Watch our panel discussion, Bristol in Conversation: Our Natural World

This spring, we were honoured to host our first annual Bristol in Conversation event. It was an amazing opportunity for so many alumni and friends to make new connections and reconnect with old classmates, while hearing from two of our remarkable alumni speak about their careers in wildlife filmmaking. Dr Mike Gunton (BSc 1979), Creative Director of BBC Natural History, and Gillian Burke (BSc 1995), presenter of BBC Springwatch, offered insightful discussions on our changing world and how documentaries can help engage the public.

The event was held on campus, but for those of you unable to attend, we’ve put together a video featuring the most memorable moments. Click the video below to watch!

Following a welcome by Vice-Chancellor and President Evelyn Welch MBE, the conversation was facilitated by Professor Daniela Schmidt, a member of the Cabot Institute for the Environment and Professor at the School of Earth Science.

The discussion centred on our rapidly changing ecosystem and the ways in which wildlife filmmaking can educate others and protect our precious planet.  The panellists also spoke candidly about how their experiences at the University changed the trajectory of their careers, with Mike explaining its influence on his life:

‘I managed to get a place here at the University of Bristol and it absolutely changed my life in a way that opened my eyes to the wonders of nature. I was interested in biology, but I discovered natural history here.’

Both panellists spoke passionately about the natural world, with Gillian describing her own strong connection and her desire to connect others:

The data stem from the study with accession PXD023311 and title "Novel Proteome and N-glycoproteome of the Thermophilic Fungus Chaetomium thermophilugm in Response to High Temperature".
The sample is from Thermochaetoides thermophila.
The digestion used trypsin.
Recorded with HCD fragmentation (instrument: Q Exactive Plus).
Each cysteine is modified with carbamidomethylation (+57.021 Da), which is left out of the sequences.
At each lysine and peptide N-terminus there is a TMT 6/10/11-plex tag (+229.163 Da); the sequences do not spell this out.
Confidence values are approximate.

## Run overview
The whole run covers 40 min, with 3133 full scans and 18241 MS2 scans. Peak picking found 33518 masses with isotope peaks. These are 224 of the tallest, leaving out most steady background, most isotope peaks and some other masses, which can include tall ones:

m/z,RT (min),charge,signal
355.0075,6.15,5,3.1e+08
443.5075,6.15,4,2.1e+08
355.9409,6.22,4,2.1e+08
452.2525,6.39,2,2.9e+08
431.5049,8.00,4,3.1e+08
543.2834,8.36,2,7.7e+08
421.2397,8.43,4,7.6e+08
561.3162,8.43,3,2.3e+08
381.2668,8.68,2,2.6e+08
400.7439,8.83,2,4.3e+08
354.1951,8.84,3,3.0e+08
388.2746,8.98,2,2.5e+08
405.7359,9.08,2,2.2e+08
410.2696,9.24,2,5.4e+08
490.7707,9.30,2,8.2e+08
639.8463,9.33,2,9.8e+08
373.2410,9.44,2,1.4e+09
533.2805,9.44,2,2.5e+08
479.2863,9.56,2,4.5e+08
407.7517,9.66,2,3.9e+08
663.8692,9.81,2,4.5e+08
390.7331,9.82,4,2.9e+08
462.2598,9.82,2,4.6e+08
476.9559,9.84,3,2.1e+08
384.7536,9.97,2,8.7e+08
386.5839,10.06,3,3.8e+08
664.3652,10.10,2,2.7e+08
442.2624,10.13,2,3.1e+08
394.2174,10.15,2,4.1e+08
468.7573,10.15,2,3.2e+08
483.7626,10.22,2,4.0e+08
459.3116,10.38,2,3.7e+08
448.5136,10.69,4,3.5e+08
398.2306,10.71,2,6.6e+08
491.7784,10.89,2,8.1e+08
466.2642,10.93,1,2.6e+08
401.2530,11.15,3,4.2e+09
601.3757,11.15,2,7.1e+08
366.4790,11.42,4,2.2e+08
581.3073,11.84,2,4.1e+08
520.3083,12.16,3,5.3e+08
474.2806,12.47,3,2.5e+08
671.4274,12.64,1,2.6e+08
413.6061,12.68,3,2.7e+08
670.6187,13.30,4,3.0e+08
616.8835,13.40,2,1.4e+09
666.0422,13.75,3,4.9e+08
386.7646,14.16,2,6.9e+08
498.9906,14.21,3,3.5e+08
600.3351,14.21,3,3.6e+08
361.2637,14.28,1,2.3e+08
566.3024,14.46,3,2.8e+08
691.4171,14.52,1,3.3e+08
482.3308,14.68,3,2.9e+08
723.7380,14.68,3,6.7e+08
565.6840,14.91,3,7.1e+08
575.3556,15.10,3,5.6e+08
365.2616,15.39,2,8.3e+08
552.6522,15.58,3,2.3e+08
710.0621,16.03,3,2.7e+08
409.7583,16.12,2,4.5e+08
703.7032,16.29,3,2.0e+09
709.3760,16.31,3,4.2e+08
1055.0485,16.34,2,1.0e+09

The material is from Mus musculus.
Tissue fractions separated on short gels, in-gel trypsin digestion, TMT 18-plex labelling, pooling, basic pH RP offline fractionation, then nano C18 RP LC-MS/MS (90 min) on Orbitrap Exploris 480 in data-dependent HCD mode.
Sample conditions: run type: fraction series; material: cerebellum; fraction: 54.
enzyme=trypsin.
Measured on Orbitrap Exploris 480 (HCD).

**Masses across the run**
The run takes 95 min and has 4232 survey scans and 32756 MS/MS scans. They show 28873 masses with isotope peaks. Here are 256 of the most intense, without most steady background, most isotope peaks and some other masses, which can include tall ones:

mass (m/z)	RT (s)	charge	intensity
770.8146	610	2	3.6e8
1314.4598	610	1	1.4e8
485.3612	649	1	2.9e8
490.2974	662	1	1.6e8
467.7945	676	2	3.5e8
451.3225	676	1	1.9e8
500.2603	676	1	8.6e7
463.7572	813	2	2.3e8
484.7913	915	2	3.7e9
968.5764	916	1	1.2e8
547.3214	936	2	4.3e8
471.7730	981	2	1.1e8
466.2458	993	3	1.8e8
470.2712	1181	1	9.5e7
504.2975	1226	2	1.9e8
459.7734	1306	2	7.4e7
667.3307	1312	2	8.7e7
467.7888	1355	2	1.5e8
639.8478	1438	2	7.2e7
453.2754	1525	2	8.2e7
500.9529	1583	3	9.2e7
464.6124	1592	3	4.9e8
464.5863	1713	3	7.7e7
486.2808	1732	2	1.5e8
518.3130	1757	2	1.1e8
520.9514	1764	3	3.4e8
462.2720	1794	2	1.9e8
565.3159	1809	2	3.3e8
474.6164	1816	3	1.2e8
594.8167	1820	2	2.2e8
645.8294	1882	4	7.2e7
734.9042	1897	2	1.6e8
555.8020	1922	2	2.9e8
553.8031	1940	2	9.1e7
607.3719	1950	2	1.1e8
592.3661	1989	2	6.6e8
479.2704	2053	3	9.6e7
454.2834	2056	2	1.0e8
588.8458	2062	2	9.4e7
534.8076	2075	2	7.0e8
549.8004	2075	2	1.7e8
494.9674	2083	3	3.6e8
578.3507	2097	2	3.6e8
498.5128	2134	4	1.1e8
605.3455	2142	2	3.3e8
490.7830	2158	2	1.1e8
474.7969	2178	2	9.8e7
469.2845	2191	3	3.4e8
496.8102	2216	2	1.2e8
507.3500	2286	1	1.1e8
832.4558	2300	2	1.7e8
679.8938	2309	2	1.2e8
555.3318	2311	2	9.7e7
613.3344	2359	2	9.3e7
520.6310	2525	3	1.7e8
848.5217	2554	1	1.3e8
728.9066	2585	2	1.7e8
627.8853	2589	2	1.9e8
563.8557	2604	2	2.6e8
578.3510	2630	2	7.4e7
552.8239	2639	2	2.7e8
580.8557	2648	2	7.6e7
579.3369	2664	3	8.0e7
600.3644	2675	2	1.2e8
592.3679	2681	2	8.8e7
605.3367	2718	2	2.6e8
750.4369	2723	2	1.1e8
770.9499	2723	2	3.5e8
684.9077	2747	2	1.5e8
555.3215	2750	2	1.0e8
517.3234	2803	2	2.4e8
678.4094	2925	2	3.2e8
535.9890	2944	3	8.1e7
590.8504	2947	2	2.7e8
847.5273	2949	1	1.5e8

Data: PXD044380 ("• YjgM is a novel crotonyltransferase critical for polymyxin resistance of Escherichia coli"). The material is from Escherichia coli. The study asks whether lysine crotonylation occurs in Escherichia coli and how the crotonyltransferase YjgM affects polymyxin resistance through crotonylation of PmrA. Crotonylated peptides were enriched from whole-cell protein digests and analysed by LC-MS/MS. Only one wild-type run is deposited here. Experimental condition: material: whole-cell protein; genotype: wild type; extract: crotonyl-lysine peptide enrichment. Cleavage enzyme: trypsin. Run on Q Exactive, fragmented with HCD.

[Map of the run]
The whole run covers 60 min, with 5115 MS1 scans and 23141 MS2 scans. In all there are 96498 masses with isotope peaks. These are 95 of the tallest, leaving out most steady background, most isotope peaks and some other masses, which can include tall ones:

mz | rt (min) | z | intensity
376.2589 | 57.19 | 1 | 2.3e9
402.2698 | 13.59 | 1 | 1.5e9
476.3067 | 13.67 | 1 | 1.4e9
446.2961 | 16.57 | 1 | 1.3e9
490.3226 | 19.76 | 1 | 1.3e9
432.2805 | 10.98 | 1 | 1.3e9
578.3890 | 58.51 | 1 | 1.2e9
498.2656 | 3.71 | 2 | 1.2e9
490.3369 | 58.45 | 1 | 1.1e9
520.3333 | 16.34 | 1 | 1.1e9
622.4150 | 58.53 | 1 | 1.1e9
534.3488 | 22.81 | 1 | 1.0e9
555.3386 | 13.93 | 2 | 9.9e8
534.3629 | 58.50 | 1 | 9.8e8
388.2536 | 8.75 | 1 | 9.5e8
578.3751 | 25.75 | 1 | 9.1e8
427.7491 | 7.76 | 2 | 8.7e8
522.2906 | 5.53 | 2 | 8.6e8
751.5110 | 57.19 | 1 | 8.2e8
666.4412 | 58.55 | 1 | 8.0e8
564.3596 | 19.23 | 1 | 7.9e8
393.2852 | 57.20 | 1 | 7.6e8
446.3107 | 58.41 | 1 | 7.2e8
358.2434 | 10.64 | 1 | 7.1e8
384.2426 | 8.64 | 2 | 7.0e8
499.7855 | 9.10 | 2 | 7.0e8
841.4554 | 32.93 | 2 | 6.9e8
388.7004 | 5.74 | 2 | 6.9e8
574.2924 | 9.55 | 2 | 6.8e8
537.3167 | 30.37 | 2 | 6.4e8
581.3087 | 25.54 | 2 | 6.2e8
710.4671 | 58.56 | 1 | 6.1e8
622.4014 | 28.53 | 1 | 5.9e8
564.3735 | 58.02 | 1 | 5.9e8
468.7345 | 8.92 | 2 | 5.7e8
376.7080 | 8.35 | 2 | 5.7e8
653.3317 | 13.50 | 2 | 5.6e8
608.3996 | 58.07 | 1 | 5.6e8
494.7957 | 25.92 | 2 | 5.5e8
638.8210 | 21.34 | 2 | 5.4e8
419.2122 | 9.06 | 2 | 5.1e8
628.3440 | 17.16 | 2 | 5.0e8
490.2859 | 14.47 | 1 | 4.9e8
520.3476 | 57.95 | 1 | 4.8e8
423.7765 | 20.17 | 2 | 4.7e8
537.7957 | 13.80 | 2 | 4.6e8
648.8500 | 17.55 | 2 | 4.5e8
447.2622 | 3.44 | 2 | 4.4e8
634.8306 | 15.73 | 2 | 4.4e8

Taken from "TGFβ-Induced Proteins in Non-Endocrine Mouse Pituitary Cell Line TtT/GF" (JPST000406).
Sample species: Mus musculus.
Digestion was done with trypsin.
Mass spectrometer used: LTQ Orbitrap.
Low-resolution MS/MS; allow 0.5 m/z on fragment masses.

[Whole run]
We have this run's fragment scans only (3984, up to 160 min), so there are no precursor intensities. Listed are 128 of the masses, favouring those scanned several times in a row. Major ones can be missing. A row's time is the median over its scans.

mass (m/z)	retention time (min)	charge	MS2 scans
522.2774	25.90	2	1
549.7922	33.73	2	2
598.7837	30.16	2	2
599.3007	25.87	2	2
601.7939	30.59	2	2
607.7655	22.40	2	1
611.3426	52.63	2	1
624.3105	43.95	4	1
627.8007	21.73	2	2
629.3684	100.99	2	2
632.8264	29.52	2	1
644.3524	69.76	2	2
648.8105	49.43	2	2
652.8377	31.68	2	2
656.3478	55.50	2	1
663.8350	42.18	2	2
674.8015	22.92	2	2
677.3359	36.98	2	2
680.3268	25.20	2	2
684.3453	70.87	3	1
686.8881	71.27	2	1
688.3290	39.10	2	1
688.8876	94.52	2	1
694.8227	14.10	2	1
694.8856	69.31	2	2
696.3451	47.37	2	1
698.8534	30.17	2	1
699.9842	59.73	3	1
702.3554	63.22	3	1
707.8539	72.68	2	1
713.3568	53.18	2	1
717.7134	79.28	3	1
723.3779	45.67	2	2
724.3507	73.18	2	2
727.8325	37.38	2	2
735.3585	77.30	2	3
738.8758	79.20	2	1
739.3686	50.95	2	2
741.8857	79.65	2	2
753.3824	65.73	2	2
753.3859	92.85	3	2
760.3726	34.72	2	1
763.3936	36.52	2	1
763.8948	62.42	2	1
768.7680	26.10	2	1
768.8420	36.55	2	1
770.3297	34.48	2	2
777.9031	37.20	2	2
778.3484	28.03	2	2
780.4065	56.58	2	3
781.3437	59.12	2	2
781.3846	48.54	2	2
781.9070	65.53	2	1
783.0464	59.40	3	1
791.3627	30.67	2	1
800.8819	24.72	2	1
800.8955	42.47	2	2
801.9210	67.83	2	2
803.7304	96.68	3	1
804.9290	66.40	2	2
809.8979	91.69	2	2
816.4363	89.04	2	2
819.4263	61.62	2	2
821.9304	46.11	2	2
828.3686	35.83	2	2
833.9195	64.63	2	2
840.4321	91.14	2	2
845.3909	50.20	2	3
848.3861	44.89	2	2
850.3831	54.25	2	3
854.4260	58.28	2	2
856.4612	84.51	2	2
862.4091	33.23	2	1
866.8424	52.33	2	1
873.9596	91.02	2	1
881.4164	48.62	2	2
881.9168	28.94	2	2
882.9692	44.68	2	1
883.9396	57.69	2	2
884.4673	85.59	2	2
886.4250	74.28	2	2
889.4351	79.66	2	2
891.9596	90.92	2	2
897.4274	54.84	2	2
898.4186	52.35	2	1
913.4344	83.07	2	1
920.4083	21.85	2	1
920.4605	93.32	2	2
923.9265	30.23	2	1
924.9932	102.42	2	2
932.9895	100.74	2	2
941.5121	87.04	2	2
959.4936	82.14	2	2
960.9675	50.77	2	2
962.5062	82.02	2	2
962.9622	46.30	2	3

‘I still find it wondrous and mind blowing, it’s like trying to imagine infinity, that’s how I describe my feeling about nature. If I can get people close to that feeling then people will care, and if they care they’ll want to change the way we interact with the world around us…

Now it’s all about access – most people live in very nature deprived environments – if you don’t see it on TV, you probably won’t see it at all, which is quite a stark reality for many people.’

Each of the panellists also described their love and passion for documentary filmmaking, with Mike explaining:

‘The thing I still get excited about is showing people the wonders of nature, particularly through the prism of the lens. What the lens can do is show you things that the eye can’t see… part of being a wildlife filmmaker is to kindle and remind us of these connections we have with nature.’

To hear more from Mike and Gillian, please watch the video above. To learn about more upcoming events, please visit our Alumni Events webpage.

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